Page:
More than 356,000 deaths in 2019 were related to heat and that number is expected to grow as temperatures rise worldwide, according to a new Global Burden of Disease modelling study, published in The Lancet.
Also, according to a study by The Lancet, the extreme heat is an increasingly common occurrence around the world, and heat-related deaths and illnesses are expected to rise. It also urgently recommends immediate global action to mitigate climate change and increase resilience to extreme heat.
The authors of a new two-paper Series on Heat and Health, published in The Lancet, therefore recommend immediate steps to be taken to limit additional warming, avoid permanent and substantial extreme heat worldwide, and save lives by protecting the most vulnerable people.
In alignment with the Paris Agreement, the Series authors call for global warming to be limited to 1.5°C in order to avoid substantial heat-related mortality in the future
The Series is published ahead of this year’s COP26 UN Climate Change Conference in Glasgow, UK.
Effective and environmentally sustainable cooling measures can protect from the worst health impacts of heat, it says.
While air conditioning is becoming more widely available around the world, it is unaffordable for many of the most vulnerable, is financially and environmentally costly, and leaves many defenceless against extreme heat during power outages, the study says.
However, Series authors note, many heat-related deaths are preventable by mitigating climate change and reducing exposure to extreme heat.
Older people and other vulnerable people who may be less able to take care of themselves in extreme heat (e.g., people isolated at home, people who have poor mobility) are also more likely to experience the health effects of extreme heat.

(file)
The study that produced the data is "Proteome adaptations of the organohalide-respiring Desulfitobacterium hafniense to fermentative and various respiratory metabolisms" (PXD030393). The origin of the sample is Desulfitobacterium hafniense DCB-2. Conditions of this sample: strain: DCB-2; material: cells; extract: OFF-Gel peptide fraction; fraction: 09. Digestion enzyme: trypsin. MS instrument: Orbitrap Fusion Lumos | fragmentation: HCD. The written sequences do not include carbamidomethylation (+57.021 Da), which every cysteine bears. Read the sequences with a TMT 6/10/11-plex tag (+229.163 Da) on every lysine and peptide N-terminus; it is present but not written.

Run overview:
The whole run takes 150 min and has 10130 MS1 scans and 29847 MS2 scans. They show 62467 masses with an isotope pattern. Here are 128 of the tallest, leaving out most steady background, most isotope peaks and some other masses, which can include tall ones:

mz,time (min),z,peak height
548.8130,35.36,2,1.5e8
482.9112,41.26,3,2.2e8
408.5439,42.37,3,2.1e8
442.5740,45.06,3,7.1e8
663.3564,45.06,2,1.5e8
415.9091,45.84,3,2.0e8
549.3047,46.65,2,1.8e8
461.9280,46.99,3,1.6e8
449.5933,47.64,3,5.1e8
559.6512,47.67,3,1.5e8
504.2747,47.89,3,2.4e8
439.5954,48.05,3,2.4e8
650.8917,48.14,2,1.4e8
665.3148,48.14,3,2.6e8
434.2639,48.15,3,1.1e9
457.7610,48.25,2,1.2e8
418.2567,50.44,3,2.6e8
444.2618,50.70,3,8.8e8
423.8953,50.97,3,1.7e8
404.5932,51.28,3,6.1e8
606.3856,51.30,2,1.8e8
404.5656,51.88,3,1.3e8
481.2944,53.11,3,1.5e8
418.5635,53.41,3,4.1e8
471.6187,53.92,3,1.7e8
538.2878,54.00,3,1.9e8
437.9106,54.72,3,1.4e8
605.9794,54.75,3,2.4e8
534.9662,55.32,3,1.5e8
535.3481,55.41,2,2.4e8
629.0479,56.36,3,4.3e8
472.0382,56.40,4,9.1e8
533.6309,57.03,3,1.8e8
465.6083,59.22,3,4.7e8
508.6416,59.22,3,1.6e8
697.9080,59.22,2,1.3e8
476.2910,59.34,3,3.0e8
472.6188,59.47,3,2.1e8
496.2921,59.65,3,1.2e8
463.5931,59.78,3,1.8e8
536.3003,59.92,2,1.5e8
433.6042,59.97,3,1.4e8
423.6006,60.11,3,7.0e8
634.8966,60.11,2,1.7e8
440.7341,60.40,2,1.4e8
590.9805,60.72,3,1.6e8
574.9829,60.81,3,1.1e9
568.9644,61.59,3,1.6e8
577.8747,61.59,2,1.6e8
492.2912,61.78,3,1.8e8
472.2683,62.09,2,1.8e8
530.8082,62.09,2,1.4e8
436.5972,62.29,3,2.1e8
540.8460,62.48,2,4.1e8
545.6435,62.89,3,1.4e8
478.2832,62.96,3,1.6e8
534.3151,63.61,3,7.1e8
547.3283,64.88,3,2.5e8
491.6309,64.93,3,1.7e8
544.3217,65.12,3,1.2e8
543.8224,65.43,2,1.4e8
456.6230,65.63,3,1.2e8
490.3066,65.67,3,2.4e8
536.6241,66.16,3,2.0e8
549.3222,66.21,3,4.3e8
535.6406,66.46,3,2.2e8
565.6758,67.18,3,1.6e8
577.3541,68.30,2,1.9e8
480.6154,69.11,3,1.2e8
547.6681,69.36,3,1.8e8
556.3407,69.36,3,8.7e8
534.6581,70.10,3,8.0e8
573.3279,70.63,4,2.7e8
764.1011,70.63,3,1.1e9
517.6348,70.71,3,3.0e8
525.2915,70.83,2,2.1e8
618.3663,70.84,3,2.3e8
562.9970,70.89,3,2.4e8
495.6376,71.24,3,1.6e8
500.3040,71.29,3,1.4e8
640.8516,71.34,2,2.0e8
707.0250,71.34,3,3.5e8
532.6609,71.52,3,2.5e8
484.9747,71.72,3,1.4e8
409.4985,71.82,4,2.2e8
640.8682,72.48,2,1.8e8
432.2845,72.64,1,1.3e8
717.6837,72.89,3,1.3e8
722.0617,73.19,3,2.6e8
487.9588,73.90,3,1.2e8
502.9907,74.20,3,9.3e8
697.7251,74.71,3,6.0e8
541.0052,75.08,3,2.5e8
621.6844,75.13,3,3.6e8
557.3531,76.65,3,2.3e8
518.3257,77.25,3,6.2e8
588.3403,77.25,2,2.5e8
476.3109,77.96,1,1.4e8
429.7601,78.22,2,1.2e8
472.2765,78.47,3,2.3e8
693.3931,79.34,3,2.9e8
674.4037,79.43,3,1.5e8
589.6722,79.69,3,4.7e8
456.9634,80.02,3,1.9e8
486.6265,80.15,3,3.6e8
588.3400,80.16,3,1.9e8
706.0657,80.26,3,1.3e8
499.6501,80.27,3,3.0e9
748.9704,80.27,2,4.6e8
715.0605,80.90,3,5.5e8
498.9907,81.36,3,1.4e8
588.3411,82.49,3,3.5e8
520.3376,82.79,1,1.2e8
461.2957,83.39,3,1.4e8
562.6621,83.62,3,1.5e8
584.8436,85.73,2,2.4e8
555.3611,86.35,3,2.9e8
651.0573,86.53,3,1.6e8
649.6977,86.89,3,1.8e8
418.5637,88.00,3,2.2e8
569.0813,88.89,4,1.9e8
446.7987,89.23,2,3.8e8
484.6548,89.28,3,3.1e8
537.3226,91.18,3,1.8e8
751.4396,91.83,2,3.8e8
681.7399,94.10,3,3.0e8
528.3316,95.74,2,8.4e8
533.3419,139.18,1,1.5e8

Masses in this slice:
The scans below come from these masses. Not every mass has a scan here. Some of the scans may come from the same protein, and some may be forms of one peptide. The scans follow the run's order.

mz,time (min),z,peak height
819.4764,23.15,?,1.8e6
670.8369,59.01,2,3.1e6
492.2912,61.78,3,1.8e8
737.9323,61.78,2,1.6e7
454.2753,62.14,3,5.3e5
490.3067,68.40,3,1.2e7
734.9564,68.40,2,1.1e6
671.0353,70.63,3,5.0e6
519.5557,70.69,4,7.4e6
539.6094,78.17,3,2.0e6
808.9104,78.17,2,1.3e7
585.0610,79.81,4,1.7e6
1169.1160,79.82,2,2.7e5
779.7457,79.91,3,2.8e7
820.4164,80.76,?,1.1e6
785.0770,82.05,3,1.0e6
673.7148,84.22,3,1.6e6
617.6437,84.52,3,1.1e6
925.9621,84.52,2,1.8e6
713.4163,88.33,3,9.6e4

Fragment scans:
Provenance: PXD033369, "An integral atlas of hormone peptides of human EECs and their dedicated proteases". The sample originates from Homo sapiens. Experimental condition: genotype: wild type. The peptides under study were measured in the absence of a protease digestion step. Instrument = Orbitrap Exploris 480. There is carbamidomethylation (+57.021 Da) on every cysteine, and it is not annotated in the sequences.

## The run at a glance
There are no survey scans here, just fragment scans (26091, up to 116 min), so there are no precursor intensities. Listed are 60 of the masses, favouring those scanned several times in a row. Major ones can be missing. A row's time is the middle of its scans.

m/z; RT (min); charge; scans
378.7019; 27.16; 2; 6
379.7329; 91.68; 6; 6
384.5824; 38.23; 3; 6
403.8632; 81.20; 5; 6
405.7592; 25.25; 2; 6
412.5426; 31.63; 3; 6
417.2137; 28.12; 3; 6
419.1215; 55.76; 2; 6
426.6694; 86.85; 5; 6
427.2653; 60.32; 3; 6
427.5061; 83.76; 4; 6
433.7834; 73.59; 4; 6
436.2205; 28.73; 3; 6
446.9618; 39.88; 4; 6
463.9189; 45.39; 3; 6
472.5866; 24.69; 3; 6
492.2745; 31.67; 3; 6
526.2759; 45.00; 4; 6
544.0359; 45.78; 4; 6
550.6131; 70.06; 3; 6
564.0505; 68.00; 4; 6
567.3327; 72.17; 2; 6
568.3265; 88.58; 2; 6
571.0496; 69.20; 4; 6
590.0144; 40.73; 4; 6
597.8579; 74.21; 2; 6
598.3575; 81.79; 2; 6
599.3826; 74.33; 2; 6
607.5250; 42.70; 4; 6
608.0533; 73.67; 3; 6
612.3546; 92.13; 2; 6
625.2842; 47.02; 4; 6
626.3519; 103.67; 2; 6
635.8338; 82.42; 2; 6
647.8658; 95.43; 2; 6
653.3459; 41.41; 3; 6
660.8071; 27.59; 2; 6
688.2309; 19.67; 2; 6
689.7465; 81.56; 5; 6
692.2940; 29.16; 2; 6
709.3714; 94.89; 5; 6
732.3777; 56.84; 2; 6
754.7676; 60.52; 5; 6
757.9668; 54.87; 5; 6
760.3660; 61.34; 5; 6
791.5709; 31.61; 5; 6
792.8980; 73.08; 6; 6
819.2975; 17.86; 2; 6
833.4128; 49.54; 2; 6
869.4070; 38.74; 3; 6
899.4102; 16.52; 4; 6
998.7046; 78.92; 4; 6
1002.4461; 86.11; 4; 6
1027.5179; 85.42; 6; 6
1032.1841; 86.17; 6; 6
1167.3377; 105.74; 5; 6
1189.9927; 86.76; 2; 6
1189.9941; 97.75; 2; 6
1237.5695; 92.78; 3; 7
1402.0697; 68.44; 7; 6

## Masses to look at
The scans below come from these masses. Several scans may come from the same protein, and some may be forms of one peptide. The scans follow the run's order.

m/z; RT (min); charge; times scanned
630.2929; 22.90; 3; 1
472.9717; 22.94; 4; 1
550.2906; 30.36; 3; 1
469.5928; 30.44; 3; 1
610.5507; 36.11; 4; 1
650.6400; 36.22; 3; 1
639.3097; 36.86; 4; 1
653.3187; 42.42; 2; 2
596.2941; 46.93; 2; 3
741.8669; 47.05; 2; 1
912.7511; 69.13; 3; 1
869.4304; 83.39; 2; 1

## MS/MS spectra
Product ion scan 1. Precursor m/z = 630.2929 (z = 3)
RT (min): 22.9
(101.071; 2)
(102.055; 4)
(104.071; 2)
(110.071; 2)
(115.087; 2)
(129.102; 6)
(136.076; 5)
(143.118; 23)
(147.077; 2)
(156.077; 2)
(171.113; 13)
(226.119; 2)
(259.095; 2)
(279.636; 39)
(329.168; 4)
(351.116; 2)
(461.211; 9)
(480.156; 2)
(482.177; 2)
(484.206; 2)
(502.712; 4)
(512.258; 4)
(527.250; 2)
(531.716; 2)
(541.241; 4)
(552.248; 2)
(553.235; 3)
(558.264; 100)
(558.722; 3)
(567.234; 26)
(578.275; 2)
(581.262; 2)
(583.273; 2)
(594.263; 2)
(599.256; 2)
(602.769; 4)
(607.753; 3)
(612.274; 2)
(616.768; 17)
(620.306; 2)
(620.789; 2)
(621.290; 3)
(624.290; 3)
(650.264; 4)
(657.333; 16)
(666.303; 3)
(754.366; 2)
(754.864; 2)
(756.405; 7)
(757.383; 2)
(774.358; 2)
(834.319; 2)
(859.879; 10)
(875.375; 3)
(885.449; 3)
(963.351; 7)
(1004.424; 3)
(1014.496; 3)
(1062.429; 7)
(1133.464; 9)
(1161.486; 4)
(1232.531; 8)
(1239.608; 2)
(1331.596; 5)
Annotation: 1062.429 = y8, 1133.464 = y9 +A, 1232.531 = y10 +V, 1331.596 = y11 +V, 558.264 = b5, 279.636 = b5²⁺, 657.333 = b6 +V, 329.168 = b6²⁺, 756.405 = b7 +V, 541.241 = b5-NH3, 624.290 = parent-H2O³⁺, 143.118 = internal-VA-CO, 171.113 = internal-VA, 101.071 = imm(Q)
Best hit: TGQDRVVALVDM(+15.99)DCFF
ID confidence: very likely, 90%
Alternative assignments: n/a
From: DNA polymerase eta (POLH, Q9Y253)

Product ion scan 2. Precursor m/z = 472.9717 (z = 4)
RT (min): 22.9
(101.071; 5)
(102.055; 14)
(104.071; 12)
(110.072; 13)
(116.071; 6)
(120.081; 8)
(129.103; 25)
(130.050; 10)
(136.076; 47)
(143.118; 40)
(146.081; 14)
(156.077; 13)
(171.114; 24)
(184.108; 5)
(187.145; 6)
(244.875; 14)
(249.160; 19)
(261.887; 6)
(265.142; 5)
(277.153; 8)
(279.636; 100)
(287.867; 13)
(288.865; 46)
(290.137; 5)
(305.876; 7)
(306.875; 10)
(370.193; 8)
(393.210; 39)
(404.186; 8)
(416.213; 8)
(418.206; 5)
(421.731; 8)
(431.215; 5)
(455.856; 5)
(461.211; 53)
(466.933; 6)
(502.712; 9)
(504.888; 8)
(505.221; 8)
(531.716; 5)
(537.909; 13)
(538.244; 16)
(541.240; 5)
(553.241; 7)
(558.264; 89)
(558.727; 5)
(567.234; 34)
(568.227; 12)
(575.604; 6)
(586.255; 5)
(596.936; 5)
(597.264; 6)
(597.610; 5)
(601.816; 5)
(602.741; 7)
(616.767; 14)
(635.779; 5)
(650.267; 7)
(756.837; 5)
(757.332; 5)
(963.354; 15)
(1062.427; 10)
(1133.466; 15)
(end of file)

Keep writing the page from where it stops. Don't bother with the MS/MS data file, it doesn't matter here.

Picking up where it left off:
Extreme heat also lessens worker productivity, especially among the more than 1 billion workers who are exposed to high heat on a regular basis.
To counter these health effects, the authors highlight accessible and effective cooling strategies at the individual, building, and urban and landscape level.
The Series authors highlight actions individuals can take to cool themselves down and blunt other types of physiological strain that arise from regulating body temperature to combat health risks from extreme heat. These include using electric and misting fans, self-dowsing with a water spray or sponge, wearing wet clothing, and immersing feet in cold water.
Other simple measures such as taking short breaks from physical activity, remaining well hydrated (the temperature of water that is consumed has little consequence), and modifying clothing or protective equipment to improve ventilation are also effective and sustainable strategies , says Series co-lead author Professor Ollie Jay of the University of Sydney, Australia.